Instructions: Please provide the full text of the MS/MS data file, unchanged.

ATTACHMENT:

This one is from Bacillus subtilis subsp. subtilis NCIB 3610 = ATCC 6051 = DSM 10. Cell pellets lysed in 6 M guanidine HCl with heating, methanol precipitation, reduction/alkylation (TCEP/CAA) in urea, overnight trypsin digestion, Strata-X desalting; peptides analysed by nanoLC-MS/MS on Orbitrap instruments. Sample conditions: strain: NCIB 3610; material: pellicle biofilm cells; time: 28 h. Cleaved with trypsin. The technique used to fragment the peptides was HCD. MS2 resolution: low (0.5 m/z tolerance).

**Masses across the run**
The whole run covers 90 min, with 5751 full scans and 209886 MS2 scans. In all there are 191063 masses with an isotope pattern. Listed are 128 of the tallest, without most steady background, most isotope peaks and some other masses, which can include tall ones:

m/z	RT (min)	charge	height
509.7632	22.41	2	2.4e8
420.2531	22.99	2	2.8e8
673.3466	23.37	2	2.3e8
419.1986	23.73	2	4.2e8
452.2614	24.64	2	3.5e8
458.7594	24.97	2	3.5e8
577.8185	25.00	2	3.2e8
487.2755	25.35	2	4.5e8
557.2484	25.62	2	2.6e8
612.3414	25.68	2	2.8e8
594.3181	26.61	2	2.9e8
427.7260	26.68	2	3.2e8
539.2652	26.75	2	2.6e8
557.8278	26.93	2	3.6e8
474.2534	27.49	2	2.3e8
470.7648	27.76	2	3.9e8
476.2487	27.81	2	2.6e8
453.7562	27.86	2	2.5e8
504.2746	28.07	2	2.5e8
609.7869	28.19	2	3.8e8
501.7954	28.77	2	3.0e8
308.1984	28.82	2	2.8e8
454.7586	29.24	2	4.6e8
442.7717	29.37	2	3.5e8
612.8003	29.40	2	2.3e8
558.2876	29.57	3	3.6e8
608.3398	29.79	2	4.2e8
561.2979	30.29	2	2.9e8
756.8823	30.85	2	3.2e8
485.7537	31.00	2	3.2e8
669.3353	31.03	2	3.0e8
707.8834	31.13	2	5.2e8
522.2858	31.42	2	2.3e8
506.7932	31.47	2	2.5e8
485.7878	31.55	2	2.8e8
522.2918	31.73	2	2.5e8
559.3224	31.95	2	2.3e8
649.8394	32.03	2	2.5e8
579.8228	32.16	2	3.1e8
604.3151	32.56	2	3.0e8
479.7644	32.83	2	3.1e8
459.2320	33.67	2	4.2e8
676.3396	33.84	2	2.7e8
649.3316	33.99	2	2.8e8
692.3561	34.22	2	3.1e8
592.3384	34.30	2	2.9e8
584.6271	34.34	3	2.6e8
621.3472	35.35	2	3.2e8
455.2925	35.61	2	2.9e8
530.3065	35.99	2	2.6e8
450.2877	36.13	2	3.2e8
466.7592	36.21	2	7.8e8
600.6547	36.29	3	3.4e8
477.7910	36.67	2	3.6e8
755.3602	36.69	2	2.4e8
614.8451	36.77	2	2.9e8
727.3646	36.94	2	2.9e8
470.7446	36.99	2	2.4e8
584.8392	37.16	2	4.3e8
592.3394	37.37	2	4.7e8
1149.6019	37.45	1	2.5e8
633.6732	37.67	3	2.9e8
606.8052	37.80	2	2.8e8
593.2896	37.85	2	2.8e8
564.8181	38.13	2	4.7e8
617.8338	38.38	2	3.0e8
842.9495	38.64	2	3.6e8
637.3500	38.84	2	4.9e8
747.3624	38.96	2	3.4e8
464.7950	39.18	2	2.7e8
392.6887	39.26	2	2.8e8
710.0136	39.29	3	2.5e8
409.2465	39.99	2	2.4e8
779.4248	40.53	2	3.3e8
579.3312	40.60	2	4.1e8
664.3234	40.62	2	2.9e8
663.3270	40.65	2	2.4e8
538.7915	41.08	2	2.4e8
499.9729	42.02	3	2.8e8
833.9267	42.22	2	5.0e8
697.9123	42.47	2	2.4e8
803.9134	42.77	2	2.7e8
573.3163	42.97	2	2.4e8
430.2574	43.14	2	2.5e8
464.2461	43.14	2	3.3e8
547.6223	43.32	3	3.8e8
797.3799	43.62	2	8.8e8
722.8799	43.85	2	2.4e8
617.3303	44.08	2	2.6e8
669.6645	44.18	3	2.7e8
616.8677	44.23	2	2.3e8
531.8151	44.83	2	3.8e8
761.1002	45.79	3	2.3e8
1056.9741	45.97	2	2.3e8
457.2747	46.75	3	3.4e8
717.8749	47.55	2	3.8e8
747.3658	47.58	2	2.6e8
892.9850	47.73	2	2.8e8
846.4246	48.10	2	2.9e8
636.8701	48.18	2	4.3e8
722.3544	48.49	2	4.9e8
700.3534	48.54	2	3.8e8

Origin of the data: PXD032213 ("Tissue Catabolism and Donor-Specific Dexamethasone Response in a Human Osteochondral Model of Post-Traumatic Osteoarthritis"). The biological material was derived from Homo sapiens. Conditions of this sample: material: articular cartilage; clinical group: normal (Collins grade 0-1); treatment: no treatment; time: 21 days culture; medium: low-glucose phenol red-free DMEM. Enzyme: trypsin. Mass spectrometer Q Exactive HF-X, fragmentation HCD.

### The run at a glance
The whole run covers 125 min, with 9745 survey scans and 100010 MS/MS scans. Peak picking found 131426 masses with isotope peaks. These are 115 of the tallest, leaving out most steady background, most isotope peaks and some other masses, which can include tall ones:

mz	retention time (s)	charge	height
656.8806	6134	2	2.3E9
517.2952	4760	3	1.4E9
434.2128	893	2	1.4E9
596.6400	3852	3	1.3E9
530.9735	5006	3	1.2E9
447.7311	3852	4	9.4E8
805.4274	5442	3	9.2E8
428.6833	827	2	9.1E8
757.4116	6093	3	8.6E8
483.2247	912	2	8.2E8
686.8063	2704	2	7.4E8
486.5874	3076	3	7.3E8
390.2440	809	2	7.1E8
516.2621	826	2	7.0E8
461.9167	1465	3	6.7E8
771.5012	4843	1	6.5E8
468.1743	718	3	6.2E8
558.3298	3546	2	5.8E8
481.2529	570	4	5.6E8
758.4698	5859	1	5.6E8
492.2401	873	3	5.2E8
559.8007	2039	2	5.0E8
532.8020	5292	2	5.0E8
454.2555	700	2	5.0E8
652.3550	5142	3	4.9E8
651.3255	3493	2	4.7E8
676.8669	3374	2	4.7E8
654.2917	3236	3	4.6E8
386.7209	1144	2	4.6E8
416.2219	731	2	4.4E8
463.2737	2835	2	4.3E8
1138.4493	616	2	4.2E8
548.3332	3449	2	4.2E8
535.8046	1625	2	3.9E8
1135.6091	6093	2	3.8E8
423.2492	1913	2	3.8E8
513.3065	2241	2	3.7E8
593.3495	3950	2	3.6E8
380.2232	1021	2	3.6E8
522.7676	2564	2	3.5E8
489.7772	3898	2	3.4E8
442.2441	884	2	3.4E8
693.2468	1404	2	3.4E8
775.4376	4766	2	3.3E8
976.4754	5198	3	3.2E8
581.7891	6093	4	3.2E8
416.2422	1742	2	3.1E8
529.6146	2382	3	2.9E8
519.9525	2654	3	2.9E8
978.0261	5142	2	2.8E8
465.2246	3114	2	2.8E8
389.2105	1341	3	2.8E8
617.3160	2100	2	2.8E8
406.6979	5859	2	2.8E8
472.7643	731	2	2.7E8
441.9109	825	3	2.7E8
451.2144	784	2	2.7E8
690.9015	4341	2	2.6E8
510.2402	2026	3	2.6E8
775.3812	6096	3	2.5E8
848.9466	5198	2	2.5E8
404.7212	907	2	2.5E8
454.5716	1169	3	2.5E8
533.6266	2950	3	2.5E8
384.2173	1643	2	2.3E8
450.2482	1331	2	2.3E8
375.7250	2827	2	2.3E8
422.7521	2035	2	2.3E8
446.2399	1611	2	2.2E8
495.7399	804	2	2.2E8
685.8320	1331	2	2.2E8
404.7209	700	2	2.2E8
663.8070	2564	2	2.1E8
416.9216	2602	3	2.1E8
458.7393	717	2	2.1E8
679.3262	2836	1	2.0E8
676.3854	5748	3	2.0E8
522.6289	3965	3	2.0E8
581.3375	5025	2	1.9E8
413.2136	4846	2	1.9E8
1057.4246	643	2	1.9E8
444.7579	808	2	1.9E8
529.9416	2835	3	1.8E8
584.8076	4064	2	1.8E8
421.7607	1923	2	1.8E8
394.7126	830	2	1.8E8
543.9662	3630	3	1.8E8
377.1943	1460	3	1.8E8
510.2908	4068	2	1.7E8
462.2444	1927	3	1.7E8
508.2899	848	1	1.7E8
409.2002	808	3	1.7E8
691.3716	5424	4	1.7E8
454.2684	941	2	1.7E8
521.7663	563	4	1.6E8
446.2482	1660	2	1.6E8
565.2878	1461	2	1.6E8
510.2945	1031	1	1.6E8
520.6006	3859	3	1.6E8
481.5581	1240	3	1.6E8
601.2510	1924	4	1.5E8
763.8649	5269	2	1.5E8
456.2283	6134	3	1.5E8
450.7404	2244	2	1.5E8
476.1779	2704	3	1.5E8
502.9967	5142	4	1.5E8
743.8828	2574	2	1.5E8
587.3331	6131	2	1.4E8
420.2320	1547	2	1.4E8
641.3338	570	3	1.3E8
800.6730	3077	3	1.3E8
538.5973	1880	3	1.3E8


This one is from Bacillus subtilis subsp. subtilis NCIB 3610 = ATCC 6051 = DSM 10. Cell pellets lysed in 6 M guanidine HCl with heating, methanol precipitation, reduction/alkylation (TCEP/CAA) in urea, overnight trypsin digestion, Strata-X desalting; peptides analysed by nanoLC-MS/MS on Orbitrap instruments. Sample conditions: strain: NCIB 3610; material: pellicle biofilm cells; time: 28 h. Cleaved with trypsin. The technique used to fragment the peptides was HCD. MS2 resolution: low (0.5 m/z tolerance).

**Masses across the run**
The whole run covers 90 min, with 5751 full scans and 209886 MS2 scans. In all there are 191063 masses with an isotope pattern. Listed are 128 of the tallest, without most steady background, most isotope peaks and some other masses, which can include tall ones:

m/z	RT (min)	charge	height
509.7632	22.41	2	2.4e8
420.2531	22.99	2	2.8e8
673.3466	23.37	2	2.3e8
419.1986	23.73	2	4.2e8
452.2614	24.64	2	3.5e8
458.7594	24.97	2	3.5e8
577.8185	25.00	2	3.2e8
487.2755	25.35	2	4.5e8
557.2484	25.62	2	2.6e8
612.3414	25.68	2	2.8e8
594.3181	26.61	2	2.9e8
427.7260	26.68	2	3.2e8
539.2652	26.75	2	2.6e8
557.8278	26.93	2	3.6e8
474.2534	27.49	2	2.3e8
470.7648	27.76	2	3.9e8
476.2487	27.81	2	2.6e8
453.7562	27.86	2	2.5e8
504.2746	28.07	2	2.5e8
609.7869	28.19	2	3.8e8
501.7954	28.77	2	3.0e8
308.1984	28.82	2	2.8e8
454.7586	29.24	2	4.6e8
442.7717	29.37	2	3.5e8
612.8003	29.40	2	2.3e8
558.2876	29.57	3	3.6e8
608.3398	29.79	2	4.2e8
561.2979	30.29	2	2.9e8
756.8823	30.85	2	3.2e8
485.7537	31.00	2	3.2e8
669.3353	31.03	2	3.0e8
707.8834	31.13	2	5.2e8
522.2858	31.42	2	2.3e8
506.7932	31.47	2	2.5e8
485.7878	31.55	2	2.8e8
522.2918	31.73	2	2.5e8
559.3224	31.95	2	2.3e8
649.8394	32.03	2	2.5e8
579.8228	32.16	2	3.1e8
604.3151	32.56	2	3.0e8
479.7644	32.83	2	3.1e8
459.2320	33.67	2	4.2e8
676.3396	33.84	2	2.7e8
649.3316	33.99	2	2.8e8
692.3561	34.22	2	3.1e8
592.3384	34.30	2	2.9e8
584.6271	34.34	3	2.6e8
621.3472	35.35	2	3.2e8
455.2925	35.61	2	2.9e8
530.3065	35.99	2	2.6e8
450.2877	36.13	2	3.2e8
466.7592	36.21	2	7.8e8
600.6547	36.29	3	3.4e8
477.7910	36.67	2	3.6e8
755.3602	36.69	2	2.4e8
614.8451	36.77	2	2.9e8
727.3646	36.94	2	2.9e8
470.7446	36.99	2	2.4e8
584.8392	37.16	2	4.3e8
592.3394	37.37	2	4.7e8
1149.6019	37.45	1	2.5e8
633.6732	37.67	3	2.9e8
606.8052	37.80	2	2.8e8
593.2896	37.85	2	2.8e8
564.8181	38.13	2	4.7e8
617.8338	38.38	2	3.0e8
842.9495	38.64	2	3.6e8
637.3500	38.84	2	4.9e8
747.3624	38.96	2	3.4e8
464.7950	39.18	2	2.7e8
392.6887	39.26	2	2.8e8
710.0136	39.29	3	2.5e8
409.2465	39.99	2	2.4e8
779.4248	40.53	2	3.3e8
579.3312	40.60	2	4.1e8
664.3234	40.62	2	2.9e8
663.3270	40.65	2	2.4e8
538.7915	41.08	2	2.4e8
499.9729	42.02	3	2.8e8
833.9267	42.22	2	5.0e8
697.9123	42.47	2	2.4e8
803.9134	42.77	2	2.7e8
573.3163	42.97	2	2.4e8
430.2574	43.14	2	2.5e8
464.2461	43.14	2	3.3e8
547.6223	43.32	3	3.8e8
797.3799	43.62	2	8.8e8
722.8799	43.85	2	2.4e8
617.3303	44.08	2	2.6e8
669.6645	44.18	3	2.7e8
616.8677	44.23	2	2.3e8
531.8151	44.83	2	3.8e8
761.1002	45.79	3	2.3e8
1056.9741	45.97	2	2.3e8
457.2747	46.75	3	3.4e8
717.8749	47.55	2	3.8e8
747.3658	47.58	2	2.6e8
892.9850	47.73	2	2.8e8
846.4246	48.10	2	2.9e8
636.8701	48.18	2	4.3e8
722.3544	48.49	2	4.9e8
700.3534	48.54	2	3.8e8

Origin of the data: PXD032213 ("Tissue Catabolism and Donor-Specific Dexamethasone Response in a Human Osteochondral Model of Post-Traumatic Osteoarthritis"). The biological material was derived from Homo sapiens. Conditions of this sample: material: articular cartilage; clinical group: normal (Collins grade 0-1); treatment: no treatment; time: 21 days culture; medium: low-glucose phenol red-free DMEM. Enzyme: trypsin. Mass spectrometer Q Exactive HF-X, fragmentation HCD.

### The run at a glance
The whole run covers 125 min, with 9745 survey scans and 100010 MS/MS scans. Peak picking found 131426 masses with isotope peaks. These are 115 of the tallest, leaving out most steady background, most isotope peaks and some other masses, which can include tall ones:

mz	retention time (s)	charge	height
656.8806	6134	2	2.3E9
517.2952	4760	3	1.4E9
434.2128	893	2	1.4E9
596.6400	3852	3	1.3E9
530.9735	5006	3	1.2E9
447.7311	3852	4	9.4E8
805.4274	5442	3	9.2E8
428.6833	827	2	9.1E8
757.4116	6093	3	8.6E8
483.2247	912	2	8.2E8
686.8063	2704	2	7.4E8
486.5874	3076	3	7.3E8
390.2440	809	2	7.1E8
516.2621	826	2	7.0E8
461.9167	1465	3	6.7E8
771.5012	4843	1	6.5E8
468.1743	718	3	6.2E8
558.3298	3546	2	5.8E8
481.2529	570	4	5.6E8
758.4698	5859	1	5.6E8
492.2401	873	3	5.2E8
559.8007	2039	2	5.0E8
532.8020	5292	2	5.0E8
454.2555	700	2	5.0E8
652.3550	5142	3	4.9E8
651.3255	3493	2	4.7E8
676.8669	3374	2	4.7E8
654.2917	3236	3	4.6E8
386.7209	1144	2	4.6E8
416.2219	731	2	4.4E8
463.2737	2835	2	4.3E8
1138.4493	616	2	4.2E8
548.3332	3449	2	4.2E8
535.8046	1625	2	3.9E8
1135.6091	6093	2	3.8E8
423.2492	1913	2	3.8E8
513.3065	2241	2	3.7E8
593.3495	3950	2	3.6E8
380.2232	1021	2	3.6E8
522.7676	2564	2	3.5E8
489.7772	3898	2	3.4E8
442.2441	884	2	3.4E8
693.2468	1404	2	3.4E8
775.4376	4766	2	3.3E8
976.4754	5198	3	3.2E8
581.7891	6093	4	3.2E8
416.2422	1742	2	3.1E8
529.6146	2382	3	2.9E8
519.9525	2654	3	2.9E8
978.0261	5142	2	2.8E8
465.2246	3114	2	2.8E8
389.2105	1341	3	2.8E8
617.3160	2100	2	2.8E8
406.6979	5859	2	2.8E8
472.7643	731	2	2.7E8
441.9109	825	3	2.7E8
451.2144	784	2	2.7E8
690.9015	4341	2	2.6E8
510.2402	2026	3	2.6E8
775.3812	6096	3	2.5E8
848.9466	5198	2	2.5E8
404.7212	907	2	2.5E8
454.5716	1169	3	2.5E8
533.6266	2950	3	2.5E8
384.2173	1643	2	2.3E8
450.2482	1331	2	2.3E8
375.7250	2827	2	2.3E8
422.7521	2035	2	2.3E8
446.2399	1611	2	2.2E8
495.7399	804	2	2.2E8
685.8320	1331	2	2.2E8
404.7209	700	2	2.2E8
663.8070	2564	2	2.1E8
416.9216	2602	3	2.1E8
458.7393	717	2	2.1E8
679.3262	2836	1	2.0E8
676.3854	5748	3	2.0E8
522.6289	3965	3	2.0E8
581.3375	5025	2	1.9E8
413.2136	4846	2	1.9E8
1057.4246	643	2	1.9E8
444.7579	808	2	1.9E8
529.9416	2835	3	1.8E8
584.8076	4064	2	1.8E8
421.7607	1923	2	1.8E8
394.7126	830	2	1.8E8
543.9662	3630	3	1.8E8
377.1943	1460	3	1.8E8
510.2908	4068	2	1.7E8
462.2444	1927	3	1.7E8
508.2899	848	1	1.7E8
409.2002	808	3	1.7E8
691.3716	5424	4	1.7E8
454.2684	941	2	1.7E8
521.7663	563	4	1.6E8
446.2482	1660	2	1.6E8
565.2878	1461	2	1.6E8
510.2945	1031	1	1.6E8
520.6006	3859	3	1.6E8
481.5581	1240	3	1.6E8
601.2510	1924	4	1.5E8
763.8649	5269	2	1.5E8
456.2283	6134	3	1.5E8
450.7404	2244	2	1.5E8
476.1779	2704	3	1.5E8
502.9967	5142	4	1.5E8
743.8828	2574	2	1.5E8
587.3331	6131	2	1.4E8
420.2320	1547	2	1.4E8
641.3338	570	3	1.3E8
800.6730	3077	3	1.3E8
538.5973	1880	3	1.3E8